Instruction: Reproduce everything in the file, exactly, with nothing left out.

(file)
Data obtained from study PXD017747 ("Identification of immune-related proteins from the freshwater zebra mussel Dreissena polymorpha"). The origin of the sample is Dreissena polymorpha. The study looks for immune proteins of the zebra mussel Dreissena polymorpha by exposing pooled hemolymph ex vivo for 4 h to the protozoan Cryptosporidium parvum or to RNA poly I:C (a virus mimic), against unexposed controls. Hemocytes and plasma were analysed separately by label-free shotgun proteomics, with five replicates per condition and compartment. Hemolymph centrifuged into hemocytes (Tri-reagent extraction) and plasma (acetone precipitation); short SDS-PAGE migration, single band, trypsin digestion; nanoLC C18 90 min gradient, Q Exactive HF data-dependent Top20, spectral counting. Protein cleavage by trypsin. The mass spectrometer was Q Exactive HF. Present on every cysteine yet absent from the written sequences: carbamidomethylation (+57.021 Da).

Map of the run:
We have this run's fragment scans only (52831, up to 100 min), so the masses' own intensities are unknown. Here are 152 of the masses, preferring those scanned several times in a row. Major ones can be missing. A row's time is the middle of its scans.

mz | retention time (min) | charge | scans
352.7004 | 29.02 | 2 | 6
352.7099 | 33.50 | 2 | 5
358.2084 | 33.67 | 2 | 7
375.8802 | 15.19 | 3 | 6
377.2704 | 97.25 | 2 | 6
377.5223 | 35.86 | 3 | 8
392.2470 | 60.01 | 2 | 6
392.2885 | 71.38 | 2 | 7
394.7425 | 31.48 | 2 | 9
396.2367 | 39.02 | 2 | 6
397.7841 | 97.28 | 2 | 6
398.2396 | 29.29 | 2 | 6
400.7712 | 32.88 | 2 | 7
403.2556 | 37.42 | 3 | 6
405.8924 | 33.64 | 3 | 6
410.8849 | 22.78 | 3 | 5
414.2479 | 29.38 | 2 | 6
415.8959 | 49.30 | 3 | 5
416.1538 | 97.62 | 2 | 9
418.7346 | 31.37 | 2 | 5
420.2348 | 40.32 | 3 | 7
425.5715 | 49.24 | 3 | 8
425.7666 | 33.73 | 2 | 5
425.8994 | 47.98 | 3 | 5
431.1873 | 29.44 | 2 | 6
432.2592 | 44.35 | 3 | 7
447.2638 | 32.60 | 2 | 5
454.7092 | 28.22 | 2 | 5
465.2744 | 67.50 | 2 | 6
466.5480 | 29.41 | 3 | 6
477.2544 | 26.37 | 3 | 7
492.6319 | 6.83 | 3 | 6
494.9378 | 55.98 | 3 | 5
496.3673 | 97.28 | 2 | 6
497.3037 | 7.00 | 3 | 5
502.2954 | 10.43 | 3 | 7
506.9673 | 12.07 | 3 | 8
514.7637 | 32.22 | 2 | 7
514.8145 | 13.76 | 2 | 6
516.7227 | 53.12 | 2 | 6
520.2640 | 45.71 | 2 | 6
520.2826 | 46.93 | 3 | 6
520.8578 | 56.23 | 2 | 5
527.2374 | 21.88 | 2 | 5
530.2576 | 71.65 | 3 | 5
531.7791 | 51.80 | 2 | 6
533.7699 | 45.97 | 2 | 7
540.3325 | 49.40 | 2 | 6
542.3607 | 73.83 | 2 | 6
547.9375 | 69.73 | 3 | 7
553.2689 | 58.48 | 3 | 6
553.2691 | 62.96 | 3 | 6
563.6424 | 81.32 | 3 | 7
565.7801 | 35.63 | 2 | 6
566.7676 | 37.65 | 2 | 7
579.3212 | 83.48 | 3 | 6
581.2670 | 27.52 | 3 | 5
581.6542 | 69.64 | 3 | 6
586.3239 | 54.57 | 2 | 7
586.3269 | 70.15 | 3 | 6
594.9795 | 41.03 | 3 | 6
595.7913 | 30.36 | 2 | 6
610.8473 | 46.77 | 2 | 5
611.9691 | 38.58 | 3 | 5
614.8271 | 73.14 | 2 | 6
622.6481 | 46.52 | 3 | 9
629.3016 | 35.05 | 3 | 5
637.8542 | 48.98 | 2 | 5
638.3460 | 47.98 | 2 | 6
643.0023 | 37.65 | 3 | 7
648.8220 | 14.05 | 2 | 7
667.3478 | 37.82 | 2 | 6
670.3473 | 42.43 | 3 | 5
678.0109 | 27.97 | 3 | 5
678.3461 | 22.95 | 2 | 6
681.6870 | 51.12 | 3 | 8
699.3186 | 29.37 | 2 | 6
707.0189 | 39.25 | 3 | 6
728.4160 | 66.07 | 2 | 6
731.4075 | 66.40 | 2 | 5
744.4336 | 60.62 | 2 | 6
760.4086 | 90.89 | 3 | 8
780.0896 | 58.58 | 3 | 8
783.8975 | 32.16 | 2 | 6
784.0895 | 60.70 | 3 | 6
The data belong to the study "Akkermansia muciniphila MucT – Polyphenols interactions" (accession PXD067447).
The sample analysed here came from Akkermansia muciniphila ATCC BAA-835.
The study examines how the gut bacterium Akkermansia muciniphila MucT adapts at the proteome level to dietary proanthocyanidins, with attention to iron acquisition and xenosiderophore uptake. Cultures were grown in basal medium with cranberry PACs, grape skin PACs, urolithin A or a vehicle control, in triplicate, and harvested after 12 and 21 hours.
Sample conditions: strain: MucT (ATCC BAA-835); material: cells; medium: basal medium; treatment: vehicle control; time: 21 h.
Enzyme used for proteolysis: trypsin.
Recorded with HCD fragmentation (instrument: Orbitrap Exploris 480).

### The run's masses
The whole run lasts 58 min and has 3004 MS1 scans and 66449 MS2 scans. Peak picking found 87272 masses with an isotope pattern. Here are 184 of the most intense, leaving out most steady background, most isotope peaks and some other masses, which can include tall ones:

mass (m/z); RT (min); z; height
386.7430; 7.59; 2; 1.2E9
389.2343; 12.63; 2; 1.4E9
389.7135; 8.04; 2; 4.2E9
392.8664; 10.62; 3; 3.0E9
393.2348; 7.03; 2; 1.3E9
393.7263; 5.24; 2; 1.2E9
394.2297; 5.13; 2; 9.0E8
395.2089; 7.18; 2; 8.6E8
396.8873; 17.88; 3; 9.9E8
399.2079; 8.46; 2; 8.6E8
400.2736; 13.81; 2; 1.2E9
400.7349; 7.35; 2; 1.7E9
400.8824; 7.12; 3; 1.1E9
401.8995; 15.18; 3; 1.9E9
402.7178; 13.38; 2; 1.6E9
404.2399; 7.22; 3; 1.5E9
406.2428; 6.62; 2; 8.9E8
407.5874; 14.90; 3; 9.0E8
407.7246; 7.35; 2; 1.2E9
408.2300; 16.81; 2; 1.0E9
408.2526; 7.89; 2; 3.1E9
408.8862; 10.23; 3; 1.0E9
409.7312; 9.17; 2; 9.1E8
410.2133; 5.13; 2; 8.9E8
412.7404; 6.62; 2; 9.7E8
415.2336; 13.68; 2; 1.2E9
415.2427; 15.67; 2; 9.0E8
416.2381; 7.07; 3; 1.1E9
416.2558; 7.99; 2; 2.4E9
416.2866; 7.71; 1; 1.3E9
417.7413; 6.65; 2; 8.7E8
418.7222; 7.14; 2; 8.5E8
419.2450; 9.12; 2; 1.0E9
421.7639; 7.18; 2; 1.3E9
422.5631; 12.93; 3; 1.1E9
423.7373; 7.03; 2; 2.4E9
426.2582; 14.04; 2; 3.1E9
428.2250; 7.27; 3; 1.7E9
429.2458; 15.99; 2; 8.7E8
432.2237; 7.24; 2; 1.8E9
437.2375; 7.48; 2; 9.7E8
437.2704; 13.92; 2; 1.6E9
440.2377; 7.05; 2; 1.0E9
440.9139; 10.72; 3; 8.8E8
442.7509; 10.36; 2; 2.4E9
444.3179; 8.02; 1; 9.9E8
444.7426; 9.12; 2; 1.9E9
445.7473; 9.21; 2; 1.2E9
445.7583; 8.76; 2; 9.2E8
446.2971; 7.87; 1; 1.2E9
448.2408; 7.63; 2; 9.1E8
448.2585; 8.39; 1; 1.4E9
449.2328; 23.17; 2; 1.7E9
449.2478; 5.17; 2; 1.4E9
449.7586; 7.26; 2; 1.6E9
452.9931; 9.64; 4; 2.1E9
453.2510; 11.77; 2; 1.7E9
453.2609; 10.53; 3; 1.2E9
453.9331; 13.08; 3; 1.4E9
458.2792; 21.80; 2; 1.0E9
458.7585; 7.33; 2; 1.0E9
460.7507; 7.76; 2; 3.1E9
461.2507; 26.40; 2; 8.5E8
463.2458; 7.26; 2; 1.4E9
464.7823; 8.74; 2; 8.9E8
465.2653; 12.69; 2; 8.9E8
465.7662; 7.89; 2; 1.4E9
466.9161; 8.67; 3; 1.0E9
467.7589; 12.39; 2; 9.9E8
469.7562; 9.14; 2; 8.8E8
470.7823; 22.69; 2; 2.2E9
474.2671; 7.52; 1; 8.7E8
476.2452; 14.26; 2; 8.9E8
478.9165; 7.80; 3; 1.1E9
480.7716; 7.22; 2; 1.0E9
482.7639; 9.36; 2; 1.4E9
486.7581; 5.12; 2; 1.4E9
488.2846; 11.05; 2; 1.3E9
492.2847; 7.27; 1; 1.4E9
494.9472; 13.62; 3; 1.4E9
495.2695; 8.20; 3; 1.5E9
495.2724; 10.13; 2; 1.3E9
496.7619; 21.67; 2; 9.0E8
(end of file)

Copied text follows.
Data obtained from study PXD017747 ("Identification of immune-related proteins from the freshwater zebra mussel Dreissena polymorpha"). The origin of the sample is Dreissena polymorpha. The study looks for immune proteins of the zebra mussel Dreissena polymorpha by exposing pooled hemolymph ex vivo for 4 h to the protozoan Cryptosporidium parvum or to RNA poly I:C (a virus mimic), against unexposed controls. Hemocytes and plasma were analysed separately by label-free shotgun proteomics, with five replicates per condition and compartment. Hemolymph centrifuged into hemocytes (Tri-reagent extraction) and plasma (acetone precipitation); short SDS-PAGE migration, single band, trypsin digestion; nanoLC C18 90 min gradient, Q Exactive HF data-dependent Top20, spectral counting. Protein cleavage by trypsin. The mass spectrometer was Q Exactive HF. Present on every cysteine yet absent from the written sequences: carbamidomethylation (+57.021 Da).

Map of the run:
We have this run's fragment scans only (52831, up to 100 min), so the masses' own intensities are unknown. Here are 152 of the masses, preferring those scanned several times in a row. Major ones can be missing. A row's time is the middle of its scans.

mz | retention time (min) | charge | scans
352.7004 | 29.02 | 2 | 6
352.7099 | 33.50 | 2 | 5
358.2084 | 33.67 | 2 | 7
375.8802 | 15.19 | 3 | 6
377.2704 | 97.25 | 2 | 6
377.5223 | 35.86 | 3 | 8
392.2470 | 60.01 | 2 | 6
392.2885 | 71.38 | 2 | 7
394.7425 | 31.48 | 2 | 9
396.2367 | 39.02 | 2 | 6
397.7841 | 97.28 | 2 | 6
398.2396 | 29.29 | 2 | 6
400.7712 | 32.88 | 2 | 7
403.2556 | 37.42 | 3 | 6
405.8924 | 33.64 | 3 | 6
410.8849 | 22.78 | 3 | 5
414.2479 | 29.38 | 2 | 6
415.8959 | 49.30 | 3 | 5
416.1538 | 97.62 | 2 | 9
418.7346 | 31.37 | 2 | 5
420.2348 | 40.32 | 3 | 7
425.5715 | 49.24 | 3 | 8
425.7666 | 33.73 | 2 | 5
425.8994 | 47.98 | 3 | 5
431.1873 | 29.44 | 2 | 6
432.2592 | 44.35 | 3 | 7
447.2638 | 32.60 | 2 | 5
454.7092 | 28.22 | 2 | 5
465.2744 | 67.50 | 2 | 6
466.5480 | 29.41 | 3 | 6
477.2544 | 26.37 | 3 | 7
492.6319 | 6.83 | 3 | 6
494.9378 | 55.98 | 3 | 5
496.3673 | 97.28 | 2 | 6
497.3037 | 7.00 | 3 | 5
502.2954 | 10.43 | 3 | 7
506.9673 | 12.07 | 3 | 8
514.7637 | 32.22 | 2 | 7
514.8145 | 13.76 | 2 | 6
516.7227 | 53.12 | 2 | 6
520.2640 | 45.71 | 2 | 6
520.2826 | 46.93 | 3 | 6
520.8578 | 56.23 | 2 | 5
527.2374 | 21.88 | 2 | 5
530.2576 | 71.65 | 3 | 5
531.7791 | 51.80 | 2 | 6
533.7699 | 45.97 | 2 | 7
540.3325 | 49.40 | 2 | 6
542.3607 | 73.83 | 2 | 6
547.9375 | 69.73 | 3 | 7
553.2689 | 58.48 | 3 | 6
553.2691 | 62.96 | 3 | 6
563.6424 | 81.32 | 3 | 7
565.7801 | 35.63 | 2 | 6
566.7676 | 37.65 | 2 | 7
579.3212 | 83.48 | 3 | 6
581.2670 | 27.52 | 3 | 5
581.6542 | 69.64 | 3 | 6
586.3239 | 54.57 | 2 | 7
586.3269 | 70.15 | 3 | 6
594.9795 | 41.03 | 3 | 6
595.7913 | 30.36 | 2 | 6
610.8473 | 46.77 | 2 | 5
611.9691 | 38.58 | 3 | 5
614.8271 | 73.14 | 2 | 6
622.6481 | 46.52 | 3 | 9
629.3016 | 35.05 | 3 | 5
637.8542 | 48.98 | 2 | 5
638.3460 | 47.98 | 2 | 6
643.0023 | 37.65 | 3 | 7
648.8220 | 14.05 | 2 | 7
667.3478 | 37.82 | 2 | 6
670.3473 | 42.43 | 3 | 5
678.0109 | 27.97 | 3 | 5
678.3461 | 22.95 | 2 | 6
681.6870 | 51.12 | 3 | 8
699.3186 | 29.37 | 2 | 6
707.0189 | 39.25 | 3 | 6
728.4160 | 66.07 | 2 | 6
731.4075 | 66.40 | 2 | 5
744.4336 | 60.62 | 2 | 6
760.4086 | 90.89 | 3 | 8
780.0896 | 58.58 | 3 | 8
783.8975 | 32.16 | 2 | 6
784.0895 | 60.70 | 3 | 6
The data belong to the study "Akkermansia muciniphila MucT – Polyphenols interactions" (accession PXD067447).
The sample analysed here came from Akkermansia muciniphila ATCC BAA-835.
The study examines how the gut bacterium Akkermansia muciniphila MucT adapts at the proteome level to dietary proanthocyanidins, with attention to iron acquisition and xenosiderophore uptake. Cultures were grown in basal medium with cranberry PACs, grape skin PACs, urolithin A or a vehicle control, in triplicate, and harvested after 12 and 21 hours.
Sample conditions: strain: MucT (ATCC BAA-835); material: cells; medium: basal medium; treatment: vehicle control; time: 21 h.
Enzyme used for proteolysis: trypsin.
Recorded with HCD fragmentation (instrument: Orbitrap Exploris 480).

### The run's masses
The whole run lasts 58 min and has 3004 MS1 scans and 66449 MS2 scans. Peak picking found 87272 masses with an isotope pattern. Here are 184 of the most intense, leaving out most steady background, most isotope peaks and some other masses, which can include tall ones:

mass (m/z); RT (min); z; height
386.7430; 7.59; 2; 1.2E9
389.2343; 12.63; 2; 1.4E9
389.7135; 8.04; 2; 4.2E9
392.8664; 10.62; 3; 3.0E9
393.2348; 7.03; 2; 1.3E9
393.7263; 5.24; 2; 1.2E9
394.2297; 5.13; 2; 9.0E8
395.2089; 7.18; 2; 8.6E8
396.8873; 17.88; 3; 9.9E8
399.2079; 8.46; 2; 8.6E8
400.2736; 13.81; 2; 1.2E9
400.7349; 7.35; 2; 1.7E9
400.8824; 7.12; 3; 1.1E9
401.8995; 15.18; 3; 1.9E9
402.7178; 13.38; 2; 1.6E9
404.2399; 7.22; 3; 1.5E9
406.2428; 6.62; 2; 8.9E8
407.5874; 14.90; 3; 9.0E8
407.7246; 7.35; 2; 1.2E9
408.2300; 16.81; 2; 1.0E9
408.2526; 7.89; 2; 3.1E9
408.8862; 10.23; 3; 1.0E9
409.7312; 9.17; 2; 9.1E8
410.2133; 5.13; 2; 8.9E8
412.7404; 6.62; 2; 9.7E8
415.2336; 13.68; 2; 1.2E9
415.2427; 15.67; 2; 9.0E8
416.2381; 7.07; 3; 1.1E9
416.2558; 7.99; 2; 2.4E9
416.2866; 7.71; 1; 1.3E9
417.7413; 6.65; 2; 8.7E8
418.7222; 7.14; 2; 8.5E8
419.2450; 9.12; 2; 1.0E9
421.7639; 7.18; 2; 1.3E9
422.5631; 12.93; 3; 1.1E9
423.7373; 7.03; 2; 2.4E9
426.2582; 14.04; 2; 3.1E9
428.2250; 7.27; 3; 1.7E9
429.2458; 15.99; 2; 8.7E8
432.2237; 7.24; 2; 1.8E9
437.2375; 7.48; 2; 9.7E8
437.2704; 13.92; 2; 1.6E9
440.2377; 7.05; 2; 1.0E9
440.9139; 10.72; 3; 8.8E8
442.7509; 10.36; 2; 2.4E9
444.3179; 8.02; 1; 9.9E8
444.7426; 9.12; 2; 1.9E9
445.7473; 9.21; 2; 1.2E9
445.7583; 8.76; 2; 9.2E8
446.2971; 7.87; 1; 1.2E9
448.2408; 7.63; 2; 9.1E8
448.2585; 8.39; 1; 1.4E9
449.2328; 23.17; 2; 1.7E9
449.2478; 5.17; 2; 1.4E9
449.7586; 7.26; 2; 1.6E9
452.9931; 9.64; 4; 2.1E9
453.2510; 11.77; 2; 1.7E9
453.2609; 10.53; 3; 1.2E9
453.9331; 13.08; 3; 1.4E9
458.2792; 21.80; 2; 1.0E9
458.7585; 7.33; 2; 1.0E9
460.7507; 7.76; 2; 3.1E9
461.2507; 26.40; 2; 8.5E8
463.2458; 7.26; 2; 1.4E9
464.7823; 8.74; 2; 8.9E8
465.2653; 12.69; 2; 8.9E8
465.7662; 7.89; 2; 1.4E9
466.9161; 8.67; 3; 1.0E9
467.7589; 12.39; 2; 9.9E8
469.7562; 9.14; 2; 8.8E8
470.7823; 22.69; 2; 2.2E9
474.2671; 7.52; 1; 8.7E8
476.2452; 14.26; 2; 8.9E8
478.9165; 7.80; 3; 1.1E9
480.7716; 7.22; 2; 1.0E9
482.7639; 9.36; 2; 1.4E9
486.7581; 5.12; 2; 1.4E9
488.2846; 11.05; 2; 1.3E9
492.2847; 7.27; 1; 1.4E9
494.9472; 13.62; 3; 1.4E9
495.2695; 8.20; 3; 1.5E9
495.2724; 10.13; 2; 1.3E9
496.7619; 21.67; 2; 9.0E8